Add to that, he was nowhere to be found once news of Dimitrov’s positive test emerged and the rest of the players scampered to get themselves checked in the dead of the night. He didn’t show up at that time because he didn’t feel any symptoms, despite it being common knowledge that carriers of the virus could very well be asymptomatic. Then, he flew home to Serbia with the virus in his system, exposing countless others to the risk.
It must also be said that the first statement he put out on Tuesday was hardly an apology, and it was only much later in the day, possibly after getting a grip of the escalating situation, did he offer a genuine note of regret.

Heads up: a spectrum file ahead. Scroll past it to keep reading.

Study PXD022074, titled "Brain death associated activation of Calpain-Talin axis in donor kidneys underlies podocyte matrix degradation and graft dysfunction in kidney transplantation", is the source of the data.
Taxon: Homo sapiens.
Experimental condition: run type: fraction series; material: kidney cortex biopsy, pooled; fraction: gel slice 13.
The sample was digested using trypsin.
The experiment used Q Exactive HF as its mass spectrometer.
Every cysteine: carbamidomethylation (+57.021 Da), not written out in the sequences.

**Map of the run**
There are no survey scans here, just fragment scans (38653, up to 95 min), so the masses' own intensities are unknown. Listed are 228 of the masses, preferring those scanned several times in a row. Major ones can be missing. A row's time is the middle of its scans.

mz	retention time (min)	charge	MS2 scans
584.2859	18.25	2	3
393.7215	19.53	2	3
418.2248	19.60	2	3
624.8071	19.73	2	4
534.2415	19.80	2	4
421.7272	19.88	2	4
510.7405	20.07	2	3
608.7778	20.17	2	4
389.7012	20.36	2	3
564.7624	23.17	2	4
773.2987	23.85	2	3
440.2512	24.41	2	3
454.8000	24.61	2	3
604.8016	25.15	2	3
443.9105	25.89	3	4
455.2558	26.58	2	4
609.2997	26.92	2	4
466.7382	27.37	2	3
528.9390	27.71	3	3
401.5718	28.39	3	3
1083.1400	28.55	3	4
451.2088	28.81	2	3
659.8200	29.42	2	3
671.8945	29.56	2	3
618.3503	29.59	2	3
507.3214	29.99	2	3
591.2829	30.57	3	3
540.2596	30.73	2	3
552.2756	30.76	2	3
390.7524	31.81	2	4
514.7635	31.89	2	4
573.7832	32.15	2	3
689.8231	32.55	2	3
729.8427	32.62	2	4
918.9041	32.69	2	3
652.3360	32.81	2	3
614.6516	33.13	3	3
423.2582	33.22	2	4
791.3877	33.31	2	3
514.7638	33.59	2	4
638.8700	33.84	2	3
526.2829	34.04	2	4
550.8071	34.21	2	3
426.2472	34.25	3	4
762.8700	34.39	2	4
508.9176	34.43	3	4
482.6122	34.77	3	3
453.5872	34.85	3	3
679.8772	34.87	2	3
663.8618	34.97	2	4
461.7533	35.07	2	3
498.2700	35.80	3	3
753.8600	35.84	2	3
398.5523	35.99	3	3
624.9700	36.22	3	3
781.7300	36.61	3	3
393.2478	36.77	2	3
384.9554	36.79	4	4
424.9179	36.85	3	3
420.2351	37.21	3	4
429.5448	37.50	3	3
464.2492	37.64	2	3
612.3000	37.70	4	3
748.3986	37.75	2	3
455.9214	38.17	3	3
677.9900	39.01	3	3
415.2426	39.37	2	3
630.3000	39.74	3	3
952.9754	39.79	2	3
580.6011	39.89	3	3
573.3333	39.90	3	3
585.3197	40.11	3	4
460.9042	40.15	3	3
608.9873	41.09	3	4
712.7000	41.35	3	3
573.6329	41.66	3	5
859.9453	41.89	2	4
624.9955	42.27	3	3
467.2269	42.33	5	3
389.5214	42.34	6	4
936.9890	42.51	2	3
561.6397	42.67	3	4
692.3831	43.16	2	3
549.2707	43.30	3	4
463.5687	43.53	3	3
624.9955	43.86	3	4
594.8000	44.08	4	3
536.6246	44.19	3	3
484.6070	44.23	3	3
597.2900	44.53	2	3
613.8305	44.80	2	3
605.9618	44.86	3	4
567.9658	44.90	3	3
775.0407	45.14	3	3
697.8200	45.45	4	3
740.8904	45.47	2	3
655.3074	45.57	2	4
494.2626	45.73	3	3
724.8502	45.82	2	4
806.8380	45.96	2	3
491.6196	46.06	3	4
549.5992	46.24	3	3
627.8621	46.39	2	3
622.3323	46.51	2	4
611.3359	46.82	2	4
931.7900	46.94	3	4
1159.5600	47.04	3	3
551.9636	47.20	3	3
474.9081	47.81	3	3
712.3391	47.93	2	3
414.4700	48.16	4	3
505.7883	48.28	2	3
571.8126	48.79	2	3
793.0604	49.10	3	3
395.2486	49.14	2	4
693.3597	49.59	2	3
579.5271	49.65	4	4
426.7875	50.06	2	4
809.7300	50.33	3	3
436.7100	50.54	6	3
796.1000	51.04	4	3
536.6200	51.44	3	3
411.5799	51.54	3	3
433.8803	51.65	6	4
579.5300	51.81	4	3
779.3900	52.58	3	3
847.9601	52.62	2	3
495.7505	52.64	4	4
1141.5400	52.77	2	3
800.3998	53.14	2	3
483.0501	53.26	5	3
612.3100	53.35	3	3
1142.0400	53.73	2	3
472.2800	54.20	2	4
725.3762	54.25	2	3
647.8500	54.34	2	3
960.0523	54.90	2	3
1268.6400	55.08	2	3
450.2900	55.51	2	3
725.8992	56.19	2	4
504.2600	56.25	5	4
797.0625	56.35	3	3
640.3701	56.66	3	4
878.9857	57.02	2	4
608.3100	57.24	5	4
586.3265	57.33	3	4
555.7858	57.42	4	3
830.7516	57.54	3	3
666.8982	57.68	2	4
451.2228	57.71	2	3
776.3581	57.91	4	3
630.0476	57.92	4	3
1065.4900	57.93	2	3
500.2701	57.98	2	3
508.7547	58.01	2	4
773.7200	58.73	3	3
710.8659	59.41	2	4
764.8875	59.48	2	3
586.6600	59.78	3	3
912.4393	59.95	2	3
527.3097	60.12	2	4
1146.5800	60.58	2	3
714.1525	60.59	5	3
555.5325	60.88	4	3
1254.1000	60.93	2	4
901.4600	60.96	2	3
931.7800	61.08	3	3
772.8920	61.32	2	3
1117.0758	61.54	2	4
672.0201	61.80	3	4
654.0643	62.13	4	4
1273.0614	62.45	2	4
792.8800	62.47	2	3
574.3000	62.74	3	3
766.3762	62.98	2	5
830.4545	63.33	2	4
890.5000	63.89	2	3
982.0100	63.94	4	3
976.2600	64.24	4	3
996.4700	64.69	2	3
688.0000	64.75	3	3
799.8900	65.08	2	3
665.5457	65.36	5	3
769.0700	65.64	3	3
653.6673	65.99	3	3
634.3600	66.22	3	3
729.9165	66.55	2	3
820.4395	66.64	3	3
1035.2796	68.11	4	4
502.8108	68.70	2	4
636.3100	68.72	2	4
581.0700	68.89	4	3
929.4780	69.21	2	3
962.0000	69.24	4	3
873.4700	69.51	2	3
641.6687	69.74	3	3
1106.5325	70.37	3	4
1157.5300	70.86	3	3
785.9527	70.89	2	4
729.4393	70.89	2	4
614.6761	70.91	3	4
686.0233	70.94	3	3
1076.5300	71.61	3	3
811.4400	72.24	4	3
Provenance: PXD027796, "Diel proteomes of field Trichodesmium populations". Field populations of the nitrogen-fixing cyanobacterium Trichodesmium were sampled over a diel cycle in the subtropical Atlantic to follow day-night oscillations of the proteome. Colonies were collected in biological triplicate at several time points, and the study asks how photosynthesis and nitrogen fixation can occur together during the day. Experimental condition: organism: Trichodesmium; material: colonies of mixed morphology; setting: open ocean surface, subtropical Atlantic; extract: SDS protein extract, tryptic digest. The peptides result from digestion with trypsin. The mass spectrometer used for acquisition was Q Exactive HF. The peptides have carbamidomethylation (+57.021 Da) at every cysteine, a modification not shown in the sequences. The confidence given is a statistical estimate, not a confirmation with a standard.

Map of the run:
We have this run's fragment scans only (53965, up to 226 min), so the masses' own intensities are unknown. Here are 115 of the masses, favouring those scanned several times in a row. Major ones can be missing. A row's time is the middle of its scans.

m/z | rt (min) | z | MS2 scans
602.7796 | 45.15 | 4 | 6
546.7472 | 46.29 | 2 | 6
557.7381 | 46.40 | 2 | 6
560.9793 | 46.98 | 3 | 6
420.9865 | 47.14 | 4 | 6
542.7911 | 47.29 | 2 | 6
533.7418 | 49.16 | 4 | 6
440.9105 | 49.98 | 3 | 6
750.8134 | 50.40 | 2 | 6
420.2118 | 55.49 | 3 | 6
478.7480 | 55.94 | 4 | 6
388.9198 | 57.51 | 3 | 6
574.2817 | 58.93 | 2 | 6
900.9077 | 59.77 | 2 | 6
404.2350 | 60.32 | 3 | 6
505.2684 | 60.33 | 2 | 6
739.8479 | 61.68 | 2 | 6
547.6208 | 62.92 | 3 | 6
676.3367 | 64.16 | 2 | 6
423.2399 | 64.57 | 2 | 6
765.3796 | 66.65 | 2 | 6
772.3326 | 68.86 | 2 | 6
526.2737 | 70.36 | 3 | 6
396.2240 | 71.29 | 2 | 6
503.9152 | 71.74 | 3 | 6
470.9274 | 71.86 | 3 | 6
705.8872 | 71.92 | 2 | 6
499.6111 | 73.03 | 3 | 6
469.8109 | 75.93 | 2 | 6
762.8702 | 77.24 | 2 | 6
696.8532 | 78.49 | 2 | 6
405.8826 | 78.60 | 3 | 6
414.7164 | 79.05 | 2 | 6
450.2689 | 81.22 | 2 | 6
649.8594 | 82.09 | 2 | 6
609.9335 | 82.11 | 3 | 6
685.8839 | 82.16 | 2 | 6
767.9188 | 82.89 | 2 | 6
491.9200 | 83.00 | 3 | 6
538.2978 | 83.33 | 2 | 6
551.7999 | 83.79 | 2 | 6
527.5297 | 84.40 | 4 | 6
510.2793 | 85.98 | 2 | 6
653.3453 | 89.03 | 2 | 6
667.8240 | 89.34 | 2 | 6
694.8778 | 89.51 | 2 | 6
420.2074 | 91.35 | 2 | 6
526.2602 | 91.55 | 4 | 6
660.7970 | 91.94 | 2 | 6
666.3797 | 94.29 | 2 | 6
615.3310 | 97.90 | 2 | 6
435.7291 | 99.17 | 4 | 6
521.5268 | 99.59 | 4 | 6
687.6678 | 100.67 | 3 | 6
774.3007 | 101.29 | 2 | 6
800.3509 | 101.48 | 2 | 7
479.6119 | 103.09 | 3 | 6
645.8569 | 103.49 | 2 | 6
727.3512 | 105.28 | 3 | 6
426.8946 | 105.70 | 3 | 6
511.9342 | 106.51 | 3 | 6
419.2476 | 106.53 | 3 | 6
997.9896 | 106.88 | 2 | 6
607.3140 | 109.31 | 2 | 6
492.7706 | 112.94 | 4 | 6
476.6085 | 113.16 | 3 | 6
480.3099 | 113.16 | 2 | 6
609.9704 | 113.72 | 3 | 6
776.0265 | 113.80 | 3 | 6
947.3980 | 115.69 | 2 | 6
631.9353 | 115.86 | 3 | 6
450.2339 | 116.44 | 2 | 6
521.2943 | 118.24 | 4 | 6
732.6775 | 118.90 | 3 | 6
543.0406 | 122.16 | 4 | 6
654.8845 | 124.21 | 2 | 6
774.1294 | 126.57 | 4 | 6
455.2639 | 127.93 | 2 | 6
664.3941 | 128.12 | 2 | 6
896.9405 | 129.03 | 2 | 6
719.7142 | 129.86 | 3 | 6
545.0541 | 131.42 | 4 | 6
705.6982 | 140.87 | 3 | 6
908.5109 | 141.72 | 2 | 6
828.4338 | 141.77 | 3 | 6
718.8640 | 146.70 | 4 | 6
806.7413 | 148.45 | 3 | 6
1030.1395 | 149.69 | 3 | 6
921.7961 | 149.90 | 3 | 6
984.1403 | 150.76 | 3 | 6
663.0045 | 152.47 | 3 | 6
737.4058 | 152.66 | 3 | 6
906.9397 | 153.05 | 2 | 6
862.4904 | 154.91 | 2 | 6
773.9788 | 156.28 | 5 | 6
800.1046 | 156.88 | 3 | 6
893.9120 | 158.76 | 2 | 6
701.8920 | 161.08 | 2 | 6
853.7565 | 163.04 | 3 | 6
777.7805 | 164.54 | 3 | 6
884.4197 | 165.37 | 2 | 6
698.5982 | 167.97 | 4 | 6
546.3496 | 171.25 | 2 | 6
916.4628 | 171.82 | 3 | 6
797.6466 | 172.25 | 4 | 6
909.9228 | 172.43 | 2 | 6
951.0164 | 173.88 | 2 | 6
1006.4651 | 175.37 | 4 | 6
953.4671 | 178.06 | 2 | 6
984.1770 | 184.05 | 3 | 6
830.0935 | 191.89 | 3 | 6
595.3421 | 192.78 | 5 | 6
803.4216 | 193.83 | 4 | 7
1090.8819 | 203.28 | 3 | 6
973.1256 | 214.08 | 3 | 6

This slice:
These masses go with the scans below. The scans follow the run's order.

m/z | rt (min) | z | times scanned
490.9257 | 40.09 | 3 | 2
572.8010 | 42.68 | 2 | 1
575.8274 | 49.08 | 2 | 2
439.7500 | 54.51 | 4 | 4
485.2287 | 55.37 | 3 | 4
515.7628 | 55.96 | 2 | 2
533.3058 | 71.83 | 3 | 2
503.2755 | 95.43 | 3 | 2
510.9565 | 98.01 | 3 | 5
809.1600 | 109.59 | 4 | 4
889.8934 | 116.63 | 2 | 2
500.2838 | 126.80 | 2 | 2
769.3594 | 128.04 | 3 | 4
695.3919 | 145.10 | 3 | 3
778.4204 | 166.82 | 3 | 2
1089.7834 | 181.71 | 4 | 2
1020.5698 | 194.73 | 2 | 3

These instances, combined with his sermons on social media, raise the question – Is Djokovic using his stature as a role model in the right way?
Djokovic’s place in the upper echelons of tennis is undeniable. The example he has set on the court with his jaw-dropping skills and devotion to the game will surely stand the test of time. He is currently third on the list of men’s singles players with most Grand Slam titles, and has a better head-to-head record against the two players who are widely regarded as the greatest – Roger Federer and Rafael Nadal.
However, despite everything he has achieved, one cannot help but wonder whether his actions off the court will have a lasting impact. In a matter of months, his public image seems to have spiralled to a low. Perhaps, even diehard fans might struggle to defend their hero.